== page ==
Black levels also suffer a little - outdoor scenes look fine in the bright sunshine - but move indoors and that's when the detail seems to evaporate from the screen. There's very little detail in any of the shadows.

But to end on a high note - this is miles better than the Region 1 DVD that I have had in my collection for the last eight years or so. The source material is also cleaner as all the marks have gone from the picture. The Edge Enhancement that plagues that disc has all but been banished to Edge Enhancement hell as well and there's no digital artefacts of any kind throughout.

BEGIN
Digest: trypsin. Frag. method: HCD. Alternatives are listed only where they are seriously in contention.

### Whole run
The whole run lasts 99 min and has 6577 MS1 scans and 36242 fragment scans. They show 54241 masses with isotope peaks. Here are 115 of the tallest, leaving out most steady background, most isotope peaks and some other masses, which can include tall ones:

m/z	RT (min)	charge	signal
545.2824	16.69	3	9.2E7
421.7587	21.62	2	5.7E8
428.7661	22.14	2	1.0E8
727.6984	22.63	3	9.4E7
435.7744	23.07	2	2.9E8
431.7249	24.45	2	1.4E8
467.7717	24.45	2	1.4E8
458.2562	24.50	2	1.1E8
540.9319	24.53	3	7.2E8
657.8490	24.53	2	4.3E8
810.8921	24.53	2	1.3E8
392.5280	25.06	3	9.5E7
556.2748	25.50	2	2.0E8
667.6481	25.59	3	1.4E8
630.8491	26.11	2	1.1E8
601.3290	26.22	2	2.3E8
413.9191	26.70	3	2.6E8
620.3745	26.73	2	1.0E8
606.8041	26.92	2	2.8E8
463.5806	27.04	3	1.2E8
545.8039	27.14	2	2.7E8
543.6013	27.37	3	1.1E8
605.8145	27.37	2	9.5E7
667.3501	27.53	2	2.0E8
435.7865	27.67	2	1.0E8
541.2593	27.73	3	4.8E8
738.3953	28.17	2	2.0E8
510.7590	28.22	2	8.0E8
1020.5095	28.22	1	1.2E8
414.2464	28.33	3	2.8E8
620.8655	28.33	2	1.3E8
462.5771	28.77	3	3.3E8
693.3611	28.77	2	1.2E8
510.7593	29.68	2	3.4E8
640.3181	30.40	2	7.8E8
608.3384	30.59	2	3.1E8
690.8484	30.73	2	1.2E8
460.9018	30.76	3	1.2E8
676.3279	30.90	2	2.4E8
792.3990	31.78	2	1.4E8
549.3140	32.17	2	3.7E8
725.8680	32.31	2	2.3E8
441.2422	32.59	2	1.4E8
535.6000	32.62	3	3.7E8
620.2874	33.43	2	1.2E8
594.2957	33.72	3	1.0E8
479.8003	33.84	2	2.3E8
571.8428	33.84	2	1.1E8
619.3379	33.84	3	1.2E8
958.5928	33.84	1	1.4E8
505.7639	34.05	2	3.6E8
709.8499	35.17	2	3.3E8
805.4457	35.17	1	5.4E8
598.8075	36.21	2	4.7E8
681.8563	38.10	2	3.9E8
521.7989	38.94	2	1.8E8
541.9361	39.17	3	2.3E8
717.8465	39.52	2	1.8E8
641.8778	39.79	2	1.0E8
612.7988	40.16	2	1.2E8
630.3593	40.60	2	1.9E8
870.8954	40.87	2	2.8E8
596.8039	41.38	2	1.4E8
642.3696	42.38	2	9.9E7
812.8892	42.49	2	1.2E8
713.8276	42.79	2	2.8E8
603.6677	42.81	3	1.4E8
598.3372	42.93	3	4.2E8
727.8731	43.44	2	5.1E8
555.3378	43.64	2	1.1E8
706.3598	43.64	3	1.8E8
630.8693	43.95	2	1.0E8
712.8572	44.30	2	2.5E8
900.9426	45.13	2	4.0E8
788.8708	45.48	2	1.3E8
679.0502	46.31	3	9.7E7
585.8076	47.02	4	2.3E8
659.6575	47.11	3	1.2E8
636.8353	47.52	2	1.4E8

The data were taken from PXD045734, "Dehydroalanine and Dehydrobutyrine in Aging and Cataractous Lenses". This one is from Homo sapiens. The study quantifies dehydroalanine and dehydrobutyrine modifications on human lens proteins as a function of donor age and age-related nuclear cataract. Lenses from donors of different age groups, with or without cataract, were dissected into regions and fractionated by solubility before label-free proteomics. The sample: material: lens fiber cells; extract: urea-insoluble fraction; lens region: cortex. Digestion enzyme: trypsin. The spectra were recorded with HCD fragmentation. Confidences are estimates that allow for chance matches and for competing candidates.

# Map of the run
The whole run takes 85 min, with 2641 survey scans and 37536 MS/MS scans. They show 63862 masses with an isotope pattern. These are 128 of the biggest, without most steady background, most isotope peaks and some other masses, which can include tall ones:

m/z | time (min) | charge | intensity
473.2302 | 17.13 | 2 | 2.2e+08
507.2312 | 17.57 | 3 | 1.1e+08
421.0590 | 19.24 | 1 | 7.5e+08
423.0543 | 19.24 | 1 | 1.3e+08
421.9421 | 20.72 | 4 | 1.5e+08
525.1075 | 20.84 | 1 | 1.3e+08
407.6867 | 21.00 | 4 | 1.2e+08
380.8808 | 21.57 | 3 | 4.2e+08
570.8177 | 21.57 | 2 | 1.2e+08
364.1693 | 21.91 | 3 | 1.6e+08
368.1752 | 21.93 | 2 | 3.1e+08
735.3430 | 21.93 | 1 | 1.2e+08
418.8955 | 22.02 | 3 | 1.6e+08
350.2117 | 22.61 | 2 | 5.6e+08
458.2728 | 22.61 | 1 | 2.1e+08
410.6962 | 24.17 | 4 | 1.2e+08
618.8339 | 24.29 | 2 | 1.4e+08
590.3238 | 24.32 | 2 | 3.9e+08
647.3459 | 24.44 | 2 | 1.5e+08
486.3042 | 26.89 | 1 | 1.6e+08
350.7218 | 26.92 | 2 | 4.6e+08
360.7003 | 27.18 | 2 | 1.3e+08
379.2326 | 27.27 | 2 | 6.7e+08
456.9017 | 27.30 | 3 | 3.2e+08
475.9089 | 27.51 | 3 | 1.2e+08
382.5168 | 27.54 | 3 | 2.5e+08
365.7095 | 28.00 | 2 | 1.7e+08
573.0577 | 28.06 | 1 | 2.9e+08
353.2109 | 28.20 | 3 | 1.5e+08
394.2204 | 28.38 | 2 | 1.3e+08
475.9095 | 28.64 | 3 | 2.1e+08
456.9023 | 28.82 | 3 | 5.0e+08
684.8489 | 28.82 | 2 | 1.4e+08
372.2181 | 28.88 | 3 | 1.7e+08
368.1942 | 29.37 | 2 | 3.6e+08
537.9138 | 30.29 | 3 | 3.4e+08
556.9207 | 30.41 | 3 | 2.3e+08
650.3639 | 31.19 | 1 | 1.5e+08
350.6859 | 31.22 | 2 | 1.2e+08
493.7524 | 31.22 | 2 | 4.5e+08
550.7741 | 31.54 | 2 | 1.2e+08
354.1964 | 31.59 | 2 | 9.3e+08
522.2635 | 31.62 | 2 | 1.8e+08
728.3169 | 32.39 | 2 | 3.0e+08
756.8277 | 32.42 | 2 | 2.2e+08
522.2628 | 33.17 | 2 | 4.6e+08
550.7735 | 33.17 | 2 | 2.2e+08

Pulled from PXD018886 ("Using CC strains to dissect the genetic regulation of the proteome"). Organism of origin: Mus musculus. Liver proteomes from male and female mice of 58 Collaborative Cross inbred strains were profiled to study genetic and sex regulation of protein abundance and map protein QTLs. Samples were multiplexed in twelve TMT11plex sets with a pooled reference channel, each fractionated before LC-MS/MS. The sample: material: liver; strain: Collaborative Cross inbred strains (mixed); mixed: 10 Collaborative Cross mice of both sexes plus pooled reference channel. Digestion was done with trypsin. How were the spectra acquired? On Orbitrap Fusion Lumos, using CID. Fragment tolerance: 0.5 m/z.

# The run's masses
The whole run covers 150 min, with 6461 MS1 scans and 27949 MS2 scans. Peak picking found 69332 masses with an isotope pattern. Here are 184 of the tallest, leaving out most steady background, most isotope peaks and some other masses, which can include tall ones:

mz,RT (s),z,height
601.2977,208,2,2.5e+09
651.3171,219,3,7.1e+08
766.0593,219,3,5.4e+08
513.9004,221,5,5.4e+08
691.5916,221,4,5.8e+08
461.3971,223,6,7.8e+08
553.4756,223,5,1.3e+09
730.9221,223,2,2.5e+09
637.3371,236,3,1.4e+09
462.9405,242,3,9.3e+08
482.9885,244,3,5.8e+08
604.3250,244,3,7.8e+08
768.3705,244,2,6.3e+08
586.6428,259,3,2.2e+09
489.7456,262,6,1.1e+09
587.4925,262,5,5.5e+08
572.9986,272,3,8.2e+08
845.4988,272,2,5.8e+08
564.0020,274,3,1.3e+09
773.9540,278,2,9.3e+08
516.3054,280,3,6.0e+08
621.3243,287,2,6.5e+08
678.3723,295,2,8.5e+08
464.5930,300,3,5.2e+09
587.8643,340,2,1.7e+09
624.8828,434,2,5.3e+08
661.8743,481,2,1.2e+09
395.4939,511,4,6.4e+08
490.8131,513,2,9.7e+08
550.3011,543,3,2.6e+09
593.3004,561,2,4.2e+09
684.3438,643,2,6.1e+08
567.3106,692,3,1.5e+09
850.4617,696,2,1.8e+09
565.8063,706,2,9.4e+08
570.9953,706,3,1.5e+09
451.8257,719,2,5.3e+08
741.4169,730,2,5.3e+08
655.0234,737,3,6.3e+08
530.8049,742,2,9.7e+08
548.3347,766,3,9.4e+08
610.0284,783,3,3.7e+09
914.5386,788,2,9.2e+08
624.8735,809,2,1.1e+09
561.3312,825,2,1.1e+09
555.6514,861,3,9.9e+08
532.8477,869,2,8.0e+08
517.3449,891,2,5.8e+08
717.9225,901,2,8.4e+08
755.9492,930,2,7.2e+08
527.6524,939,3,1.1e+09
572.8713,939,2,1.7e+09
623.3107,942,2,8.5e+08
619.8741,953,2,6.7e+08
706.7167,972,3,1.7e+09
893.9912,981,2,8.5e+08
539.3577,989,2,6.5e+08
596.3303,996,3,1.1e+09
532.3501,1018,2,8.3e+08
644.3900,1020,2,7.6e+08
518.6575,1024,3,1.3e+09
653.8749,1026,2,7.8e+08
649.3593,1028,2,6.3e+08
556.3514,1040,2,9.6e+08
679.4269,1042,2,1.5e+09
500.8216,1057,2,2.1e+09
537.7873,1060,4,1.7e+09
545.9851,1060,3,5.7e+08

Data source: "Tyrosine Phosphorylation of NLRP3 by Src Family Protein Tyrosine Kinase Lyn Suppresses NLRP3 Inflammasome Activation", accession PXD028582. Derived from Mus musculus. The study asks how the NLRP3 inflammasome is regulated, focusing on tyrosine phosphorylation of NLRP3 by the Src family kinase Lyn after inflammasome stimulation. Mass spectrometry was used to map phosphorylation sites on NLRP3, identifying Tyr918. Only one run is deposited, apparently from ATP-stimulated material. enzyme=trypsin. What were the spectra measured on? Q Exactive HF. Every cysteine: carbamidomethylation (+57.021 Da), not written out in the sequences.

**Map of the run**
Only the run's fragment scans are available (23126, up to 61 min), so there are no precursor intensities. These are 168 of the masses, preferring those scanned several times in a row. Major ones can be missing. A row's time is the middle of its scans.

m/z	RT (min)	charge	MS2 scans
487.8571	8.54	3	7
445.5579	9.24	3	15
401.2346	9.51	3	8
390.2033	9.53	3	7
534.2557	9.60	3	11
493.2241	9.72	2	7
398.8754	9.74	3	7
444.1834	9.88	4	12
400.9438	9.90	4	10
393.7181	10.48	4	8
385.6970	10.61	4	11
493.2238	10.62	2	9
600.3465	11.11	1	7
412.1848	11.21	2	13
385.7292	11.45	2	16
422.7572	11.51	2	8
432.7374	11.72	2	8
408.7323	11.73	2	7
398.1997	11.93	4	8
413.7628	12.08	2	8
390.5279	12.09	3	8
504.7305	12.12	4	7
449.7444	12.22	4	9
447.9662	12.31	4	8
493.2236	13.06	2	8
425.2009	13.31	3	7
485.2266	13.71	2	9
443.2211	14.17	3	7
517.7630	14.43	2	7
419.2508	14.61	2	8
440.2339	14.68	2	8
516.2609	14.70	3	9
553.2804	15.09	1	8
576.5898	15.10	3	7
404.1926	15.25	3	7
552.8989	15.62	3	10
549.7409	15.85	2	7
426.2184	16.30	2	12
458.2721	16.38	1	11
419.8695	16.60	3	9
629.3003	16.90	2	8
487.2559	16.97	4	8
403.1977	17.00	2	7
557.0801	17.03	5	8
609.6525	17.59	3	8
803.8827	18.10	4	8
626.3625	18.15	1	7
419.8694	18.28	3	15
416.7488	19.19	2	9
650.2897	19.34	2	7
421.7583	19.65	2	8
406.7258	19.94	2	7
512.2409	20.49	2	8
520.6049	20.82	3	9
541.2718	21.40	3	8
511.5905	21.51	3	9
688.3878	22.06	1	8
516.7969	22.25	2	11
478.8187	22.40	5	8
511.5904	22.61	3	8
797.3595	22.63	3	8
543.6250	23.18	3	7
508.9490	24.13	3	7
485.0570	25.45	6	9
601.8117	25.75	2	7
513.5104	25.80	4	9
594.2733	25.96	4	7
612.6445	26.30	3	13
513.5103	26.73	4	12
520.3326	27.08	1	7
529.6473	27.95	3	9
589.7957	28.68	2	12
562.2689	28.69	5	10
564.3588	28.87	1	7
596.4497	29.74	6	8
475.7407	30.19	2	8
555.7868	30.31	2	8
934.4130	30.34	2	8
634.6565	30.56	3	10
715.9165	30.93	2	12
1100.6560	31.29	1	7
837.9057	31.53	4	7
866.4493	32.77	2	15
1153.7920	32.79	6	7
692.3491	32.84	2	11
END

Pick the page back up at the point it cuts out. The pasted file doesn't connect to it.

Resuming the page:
Beetlejuice

Sound

Presented in Dolby TrueHD 5.1, the sound quality on this disc is as unremarkable as the picture I'm afraid - but it does have one or two more high points than the picture quality...most of those involve Danny Elfmans score.


I think the first thing you will notice is the real lack of any dynamics. Sure the LFE kicks in every now and again, but when it does, it doesn't really have any great effect on what is going on onscreen. When Alec Baldwins character steps out the door and disappears into an unknown world full of dodgy stop-mo sandworms, there's no real change in the sound level to indicate he is in danger and this really isn't a nice place to be. A large sandworm rears its ugly head and disappears again just as quickly - but there's no real oomph to the proceedings.


When the LFE does kick in, it's normally to accommodate a large pipe on the organ in the orchestra as Danny Elfman tries to go sub teranian with his score again.